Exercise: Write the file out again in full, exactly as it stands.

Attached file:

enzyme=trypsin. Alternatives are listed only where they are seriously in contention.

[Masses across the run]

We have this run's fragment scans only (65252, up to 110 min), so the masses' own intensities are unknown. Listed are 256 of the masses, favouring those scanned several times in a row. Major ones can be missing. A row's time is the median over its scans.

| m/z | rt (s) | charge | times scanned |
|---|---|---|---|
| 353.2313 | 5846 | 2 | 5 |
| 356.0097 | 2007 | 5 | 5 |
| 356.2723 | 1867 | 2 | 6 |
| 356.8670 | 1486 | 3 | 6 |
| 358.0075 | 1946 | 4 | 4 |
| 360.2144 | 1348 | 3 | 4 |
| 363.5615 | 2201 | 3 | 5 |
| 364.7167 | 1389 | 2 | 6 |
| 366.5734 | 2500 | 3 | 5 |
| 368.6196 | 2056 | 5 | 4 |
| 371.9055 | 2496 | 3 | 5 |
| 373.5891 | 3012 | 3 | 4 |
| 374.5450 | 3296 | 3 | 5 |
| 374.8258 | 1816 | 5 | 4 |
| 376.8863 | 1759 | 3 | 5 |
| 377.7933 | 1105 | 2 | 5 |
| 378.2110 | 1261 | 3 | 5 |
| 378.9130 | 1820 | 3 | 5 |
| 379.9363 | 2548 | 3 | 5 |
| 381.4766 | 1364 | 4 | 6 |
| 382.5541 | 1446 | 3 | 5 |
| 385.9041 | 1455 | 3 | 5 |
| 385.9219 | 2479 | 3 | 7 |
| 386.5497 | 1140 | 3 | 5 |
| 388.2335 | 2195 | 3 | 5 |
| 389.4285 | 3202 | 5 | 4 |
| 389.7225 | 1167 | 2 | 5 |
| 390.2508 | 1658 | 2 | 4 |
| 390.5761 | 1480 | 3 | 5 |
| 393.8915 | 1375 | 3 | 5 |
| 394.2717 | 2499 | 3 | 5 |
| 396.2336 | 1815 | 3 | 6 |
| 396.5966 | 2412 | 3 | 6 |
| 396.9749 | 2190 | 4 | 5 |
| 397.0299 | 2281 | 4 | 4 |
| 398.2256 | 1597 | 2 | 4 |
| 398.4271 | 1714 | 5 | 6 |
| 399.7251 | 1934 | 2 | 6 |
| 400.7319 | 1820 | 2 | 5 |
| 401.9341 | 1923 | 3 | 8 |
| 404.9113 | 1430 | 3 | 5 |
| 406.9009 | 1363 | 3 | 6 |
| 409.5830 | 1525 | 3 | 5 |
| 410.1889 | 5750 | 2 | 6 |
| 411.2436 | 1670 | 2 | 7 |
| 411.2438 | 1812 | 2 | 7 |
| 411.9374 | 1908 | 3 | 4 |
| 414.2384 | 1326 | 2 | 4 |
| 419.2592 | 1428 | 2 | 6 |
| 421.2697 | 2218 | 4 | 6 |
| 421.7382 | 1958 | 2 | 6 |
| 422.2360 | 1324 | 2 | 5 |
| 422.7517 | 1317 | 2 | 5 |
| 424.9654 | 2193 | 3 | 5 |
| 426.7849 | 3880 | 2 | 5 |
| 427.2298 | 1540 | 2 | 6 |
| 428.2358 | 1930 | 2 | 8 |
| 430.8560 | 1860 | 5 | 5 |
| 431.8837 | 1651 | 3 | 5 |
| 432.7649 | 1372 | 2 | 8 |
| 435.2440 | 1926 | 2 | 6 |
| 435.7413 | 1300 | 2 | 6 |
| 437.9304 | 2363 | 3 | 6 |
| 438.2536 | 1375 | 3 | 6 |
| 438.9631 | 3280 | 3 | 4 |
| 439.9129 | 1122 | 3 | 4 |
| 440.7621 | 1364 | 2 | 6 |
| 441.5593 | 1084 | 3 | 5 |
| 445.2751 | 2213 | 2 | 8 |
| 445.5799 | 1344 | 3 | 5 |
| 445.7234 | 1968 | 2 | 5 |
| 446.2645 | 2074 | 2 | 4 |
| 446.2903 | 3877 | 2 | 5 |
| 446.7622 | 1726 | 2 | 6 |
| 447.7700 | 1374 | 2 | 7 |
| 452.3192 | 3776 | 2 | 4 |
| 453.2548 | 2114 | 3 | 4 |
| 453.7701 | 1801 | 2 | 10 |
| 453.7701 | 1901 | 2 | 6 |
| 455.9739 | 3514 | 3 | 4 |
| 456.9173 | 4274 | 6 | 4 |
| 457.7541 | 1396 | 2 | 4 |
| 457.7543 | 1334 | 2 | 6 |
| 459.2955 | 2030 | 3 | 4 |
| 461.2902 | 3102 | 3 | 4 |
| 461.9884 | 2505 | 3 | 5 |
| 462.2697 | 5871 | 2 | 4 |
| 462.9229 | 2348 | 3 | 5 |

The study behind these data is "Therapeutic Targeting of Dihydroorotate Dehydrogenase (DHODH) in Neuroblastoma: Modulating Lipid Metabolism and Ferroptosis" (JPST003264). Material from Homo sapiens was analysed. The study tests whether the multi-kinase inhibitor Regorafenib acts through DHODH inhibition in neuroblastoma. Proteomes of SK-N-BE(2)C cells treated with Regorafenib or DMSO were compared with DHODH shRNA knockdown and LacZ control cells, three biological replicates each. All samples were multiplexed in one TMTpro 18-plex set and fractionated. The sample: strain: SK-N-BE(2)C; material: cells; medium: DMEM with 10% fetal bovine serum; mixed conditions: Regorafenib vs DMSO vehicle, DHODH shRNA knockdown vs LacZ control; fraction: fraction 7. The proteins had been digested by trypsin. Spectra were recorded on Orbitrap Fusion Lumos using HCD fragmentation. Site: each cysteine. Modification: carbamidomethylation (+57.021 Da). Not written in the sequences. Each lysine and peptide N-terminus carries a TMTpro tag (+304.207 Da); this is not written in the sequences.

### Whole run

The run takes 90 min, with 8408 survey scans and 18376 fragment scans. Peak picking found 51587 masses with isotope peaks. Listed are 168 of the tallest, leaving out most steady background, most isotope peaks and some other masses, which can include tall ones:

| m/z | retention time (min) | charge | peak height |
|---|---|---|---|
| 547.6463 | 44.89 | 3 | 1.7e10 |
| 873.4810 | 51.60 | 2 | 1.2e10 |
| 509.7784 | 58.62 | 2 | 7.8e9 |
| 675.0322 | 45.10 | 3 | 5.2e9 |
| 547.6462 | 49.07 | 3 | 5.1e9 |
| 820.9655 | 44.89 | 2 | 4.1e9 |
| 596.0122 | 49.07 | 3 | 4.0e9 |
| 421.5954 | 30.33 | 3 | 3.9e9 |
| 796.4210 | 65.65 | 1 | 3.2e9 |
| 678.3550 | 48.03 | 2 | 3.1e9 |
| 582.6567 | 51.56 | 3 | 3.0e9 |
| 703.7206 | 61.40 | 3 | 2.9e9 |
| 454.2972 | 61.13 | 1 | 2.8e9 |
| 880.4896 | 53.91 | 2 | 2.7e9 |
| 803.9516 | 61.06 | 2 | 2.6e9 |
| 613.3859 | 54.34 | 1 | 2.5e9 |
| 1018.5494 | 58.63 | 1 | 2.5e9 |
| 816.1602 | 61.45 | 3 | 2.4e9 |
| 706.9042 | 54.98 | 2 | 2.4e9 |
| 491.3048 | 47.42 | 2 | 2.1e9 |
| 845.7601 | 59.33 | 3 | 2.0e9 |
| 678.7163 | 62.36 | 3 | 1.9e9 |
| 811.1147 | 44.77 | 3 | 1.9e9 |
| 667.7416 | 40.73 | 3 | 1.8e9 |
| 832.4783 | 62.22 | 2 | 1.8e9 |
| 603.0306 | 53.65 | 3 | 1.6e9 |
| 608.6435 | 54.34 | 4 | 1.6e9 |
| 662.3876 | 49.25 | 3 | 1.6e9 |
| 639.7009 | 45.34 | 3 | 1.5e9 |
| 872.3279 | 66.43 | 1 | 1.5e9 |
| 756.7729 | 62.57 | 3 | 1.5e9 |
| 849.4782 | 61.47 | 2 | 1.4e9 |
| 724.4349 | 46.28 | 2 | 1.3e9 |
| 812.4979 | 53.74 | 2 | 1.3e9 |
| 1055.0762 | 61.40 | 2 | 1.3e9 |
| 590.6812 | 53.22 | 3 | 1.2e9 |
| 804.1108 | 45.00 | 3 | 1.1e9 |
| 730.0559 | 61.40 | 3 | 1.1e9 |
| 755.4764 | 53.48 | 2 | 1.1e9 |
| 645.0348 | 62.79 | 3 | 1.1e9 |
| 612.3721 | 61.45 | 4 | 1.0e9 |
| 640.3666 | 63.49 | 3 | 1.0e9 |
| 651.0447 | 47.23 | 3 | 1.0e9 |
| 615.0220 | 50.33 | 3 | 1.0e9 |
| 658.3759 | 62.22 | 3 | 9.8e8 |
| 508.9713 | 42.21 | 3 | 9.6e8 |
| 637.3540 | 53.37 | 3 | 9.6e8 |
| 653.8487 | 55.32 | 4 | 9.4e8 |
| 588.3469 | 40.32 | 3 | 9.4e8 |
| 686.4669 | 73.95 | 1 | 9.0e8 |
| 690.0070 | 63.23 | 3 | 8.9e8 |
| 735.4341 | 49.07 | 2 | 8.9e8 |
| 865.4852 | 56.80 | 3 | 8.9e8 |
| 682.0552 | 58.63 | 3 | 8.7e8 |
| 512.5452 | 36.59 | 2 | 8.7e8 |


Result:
enzyme=trypsin. Alternatives are listed only where they are seriously in contention.

[Masses across the run]

We have this run's fragment scans only (65252, up to 110 min), so the masses' own intensities are unknown. Listed are 256 of the masses, favouring those scanned several times in a row. Major ones can be missing. A row's time is the median over its scans.

| m/z | rt (s) | charge | times scanned |
|---|---|---|---|
| 353.2313 | 5846 | 2 | 5 |
| 356.0097 | 2007 | 5 | 5 |
| 356.2723 | 1867 | 2 | 6 |
| 356.8670 | 1486 | 3 | 6 |
| 358.0075 | 1946 | 4 | 4 |
| 360.2144 | 1348 | 3 | 4 |
| 363.5615 | 2201 | 3 | 5 |
| 364.7167 | 1389 | 2 | 6 |
| 366.5734 | 2500 | 3 | 5 |
| 368.6196 | 2056 | 5 | 4 |
| 371.9055 | 2496 | 3 | 5 |
| 373.5891 | 3012 | 3 | 4 |
| 374.5450 | 3296 | 3 | 5 |
| 374.8258 | 1816 | 5 | 4 |
| 376.8863 | 1759 | 3 | 5 |
| 377.7933 | 1105 | 2 | 5 |
| 378.2110 | 1261 | 3 | 5 |
| 378.9130 | 1820 | 3 | 5 |
| 379.9363 | 2548 | 3 | 5 |
| 381.4766 | 1364 | 4 | 6 |
| 382.5541 | 1446 | 3 | 5 |
| 385.9041 | 1455 | 3 | 5 |
| 385.9219 | 2479 | 3 | 7 |
| 386.5497 | 1140 | 3 | 5 |
| 388.2335 | 2195 | 3 | 5 |
| 389.4285 | 3202 | 5 | 4 |
| 389.7225 | 1167 | 2 | 5 |
| 390.2508 | 1658 | 2 | 4 |
| 390.5761 | 1480 | 3 | 5 |
| 393.8915 | 1375 | 3 | 5 |
| 394.2717 | 2499 | 3 | 5 |
| 396.2336 | 1815 | 3 | 6 |
| 396.5966 | 2412 | 3 | 6 |
| 396.9749 | 2190 | 4 | 5 |
| 397.0299 | 2281 | 4 | 4 |
| 398.2256 | 1597 | 2 | 4 |
| 398.4271 | 1714 | 5 | 6 |
| 399.7251 | 1934 | 2 | 6 |
| 400.7319 | 1820 | 2 | 5 |
| 401.9341 | 1923 | 3 | 8 |
| 404.9113 | 1430 | 3 | 5 |
| 406.9009 | 1363 | 3 | 6 |
| 409.5830 | 1525 | 3 | 5 |
| 410.1889 | 5750 | 2 | 6 |
| 411.2436 | 1670 | 2 | 7 |
| 411.2438 | 1812 | 2 | 7 |
| 411.9374 | 1908 | 3 | 4 |
| 414.2384 | 1326 | 2 | 4 |
| 419.2592 | 1428 | 2 | 6 |
| 421.2697 | 2218 | 4 | 6 |
| 421.7382 | 1958 | 2 | 6 |
| 422.2360 | 1324 | 2 | 5 |
| 422.7517 | 1317 | 2 | 5 |
| 424.9654 | 2193 | 3 | 5 |
| 426.7849 | 3880 | 2 | 5 |
| 427.2298 | 1540 | 2 | 6 |
| 428.2358 | 1930 | 2 | 8 |
| 430.8560 | 1860 | 5 | 5 |
| 431.8837 | 1651 | 3 | 5 |
| 432.7649 | 1372 | 2 | 8 |
| 435.2440 | 1926 | 2 | 6 |
| 435.7413 | 1300 | 2 | 6 |
| 437.9304 | 2363 | 3 | 6 |
| 438.2536 | 1375 | 3 | 6 |
| 438.9631 | 3280 | 3 | 4 |
| 439.9129 | 1122 | 3 | 4 |
| 440.7621 | 1364 | 2 | 6 |
| 441.5593 | 1084 | 3 | 5 |
| 445.2751 | 2213 | 2 | 8 |
| 445.5799 | 1344 | 3 | 5 |
| 445.7234 | 1968 | 2 | 5 |
| 446.2645 | 2074 | 2 | 4 |
| 446.2903 | 3877 | 2 | 5 |
| 446.7622 | 1726 | 2 | 6 |
| 447.7700 | 1374 | 2 | 7 |
| 452.3192 | 3776 | 2 | 4 |
| 453.2548 | 2114 | 3 | 4 |
| 453.7701 | 1801 | 2 | 10 |
| 453.7701 | 1901 | 2 | 6 |
| 455.9739 | 3514 | 3 | 4 |
| 456.9173 | 4274 | 6 | 4 |
| 457.7541 | 1396 | 2 | 4 |
| 457.7543 | 1334 | 2 | 6 |
| 459.2955 | 2030 | 3 | 4 |
| 461.2902 | 3102 | 3 | 4 |
| 461.9884 | 2505 | 3 | 5 |
| 462.2697 | 5871 | 2 | 4 |
| 462.9229 | 2348 | 3 | 5 |

The study behind these data is "Therapeutic Targeting of Dihydroorotate Dehydrogenase (DHODH) in Neuroblastoma: Modulating Lipid Metabolism and Ferroptosis" (JPST003264). Material from Homo sapiens was analysed. The study tests whether the multi-kinase inhibitor Regorafenib acts through DHODH inhibition in neuroblastoma. Proteomes of SK-N-BE(2)C cells treated with Regorafenib or DMSO were compared with DHODH shRNA knockdown and LacZ control cells, three biological replicates each. All samples were multiplexed in one TMTpro 18-plex set and fractionated. The sample: strain: SK-N-BE(2)C; material: cells; medium: DMEM with 10% fetal bovine serum; mixed conditions: Regorafenib vs DMSO vehicle, DHODH shRNA knockdown vs LacZ control; fraction: fraction 7. The proteins had been digested by trypsin. Spectra were recorded on Orbitrap Fusion Lumos using HCD fragmentation. Site: each cysteine. Modification: carbamidomethylation (+57.021 Da). Not written in the sequences. Each lysine and peptide N-terminus carries a TMTpro tag (+304.207 Da); this is not written in the sequences.

### Whole run

The run takes 90 min, with 8408 survey scans and 18376 fragment scans. Peak picking found 51587 masses with isotope peaks. Listed are 168 of the tallest, leaving out most steady background, most isotope peaks and some other masses, which can include tall ones:

| m/z | retention time (min) | charge | peak height |
|---|---|---|---|
| 547.6463 | 44.89 | 3 | 1.7e10 |
| 873.4810 | 51.60 | 2 | 1.2e10 |
| 509.7784 | 58.62 | 2 | 7.8e9 |
| 675.0322 | 45.10 | 3 | 5.2e9 |
| 547.6462 | 49.07 | 3 | 5.1e9 |
| 820.9655 | 44.89 | 2 | 4.1e9 |
| 596.0122 | 49.07 | 3 | 4.0e9 |
| 421.5954 | 30.33 | 3 | 3.9e9 |
| 796.4210 | 65.65 | 1 | 3.2e9 |
| 678.3550 | 48.03 | 2 | 3.1e9 |
| 582.6567 | 51.56 | 3 | 3.0e9 |
| 703.7206 | 61.40 | 3 | 2.9e9 |
| 454.2972 | 61.13 | 1 | 2.8e9 |
| 880.4896 | 53.91 | 2 | 2.7e9 |
| 803.9516 | 61.06 | 2 | 2.6e9 |
| 613.3859 | 54.34 | 1 | 2.5e9 |
| 1018.5494 | 58.63 | 1 | 2.5e9 |
| 816.1602 | 61.45 | 3 | 2.4e9 |
| 706.9042 | 54.98 | 2 | 2.4e9 |
| 491.3048 | 47.42 | 2 | 2.1e9 |
| 845.7601 | 59.33 | 3 | 2.0e9 |
| 678.7163 | 62.36 | 3 | 1.9e9 |
| 811.1147 | 44.77 | 3 | 1.9e9 |
| 667.7416 | 40.73 | 3 | 1.8e9 |
| 832.4783 | 62.22 | 2 | 1.8e9 |
| 603.0306 | 53.65 | 3 | 1.6e9 |
| 608.6435 | 54.34 | 4 | 1.6e9 |
| 662.3876 | 49.25 | 3 | 1.6e9 |
| 639.7009 | 45.34 | 3 | 1.5e9 |
| 872.3279 | 66.43 | 1 | 1.5e9 |
| 756.7729 | 62.57 | 3 | 1.5e9 |
| 849.4782 | 61.47 | 2 | 1.4e9 |
| 724.4349 | 46.28 | 2 | 1.3e9 |
| 812.4979 | 53.74 | 2 | 1.3e9 |
| 1055.0762 | 61.40 | 2 | 1.3e9 |
| 590.6812 | 53.22 | 3 | 1.2e9 |
| 804.1108 | 45.00 | 3 | 1.1e9 |
| 730.0559 | 61.40 | 3 | 1.1e9 |
| 755.4764 | 53.48 | 2 | 1.1e9 |
| 645.0348 | 62.79 | 3 | 1.1e9 |
| 612.3721 | 61.45 | 4 | 1.0e9 |
| 640.3666 | 63.49 | 3 | 1.0e9 |
| 651.0447 | 47.23 | 3 | 1.0e9 |
| 615.0220 | 50.33 | 3 | 1.0e9 |
| 658.3759 | 62.22 | 3 | 9.8e8 |
| 508.9713 | 42.21 | 3 | 9.6e8 |
| 637.3540 | 53.37 | 3 | 9.6e8 |
| 653.8487 | 55.32 | 4 | 9.4e8 |
| 588.3469 | 40.32 | 3 | 9.4e8 |
| 686.4669 | 73.95 | 1 | 9.0e8 |
| 690.0070 | 63.23 | 3 | 8.9e8 |
| 735.4341 | 49.07 | 2 | 8.9e8 |
| 865.4852 | 56.80 | 3 | 8.9e8 |
| 682.0552 | 58.63 | 3 | 8.7e8 |
| 512.5452 | 36.59 | 2 | 8.7e8 |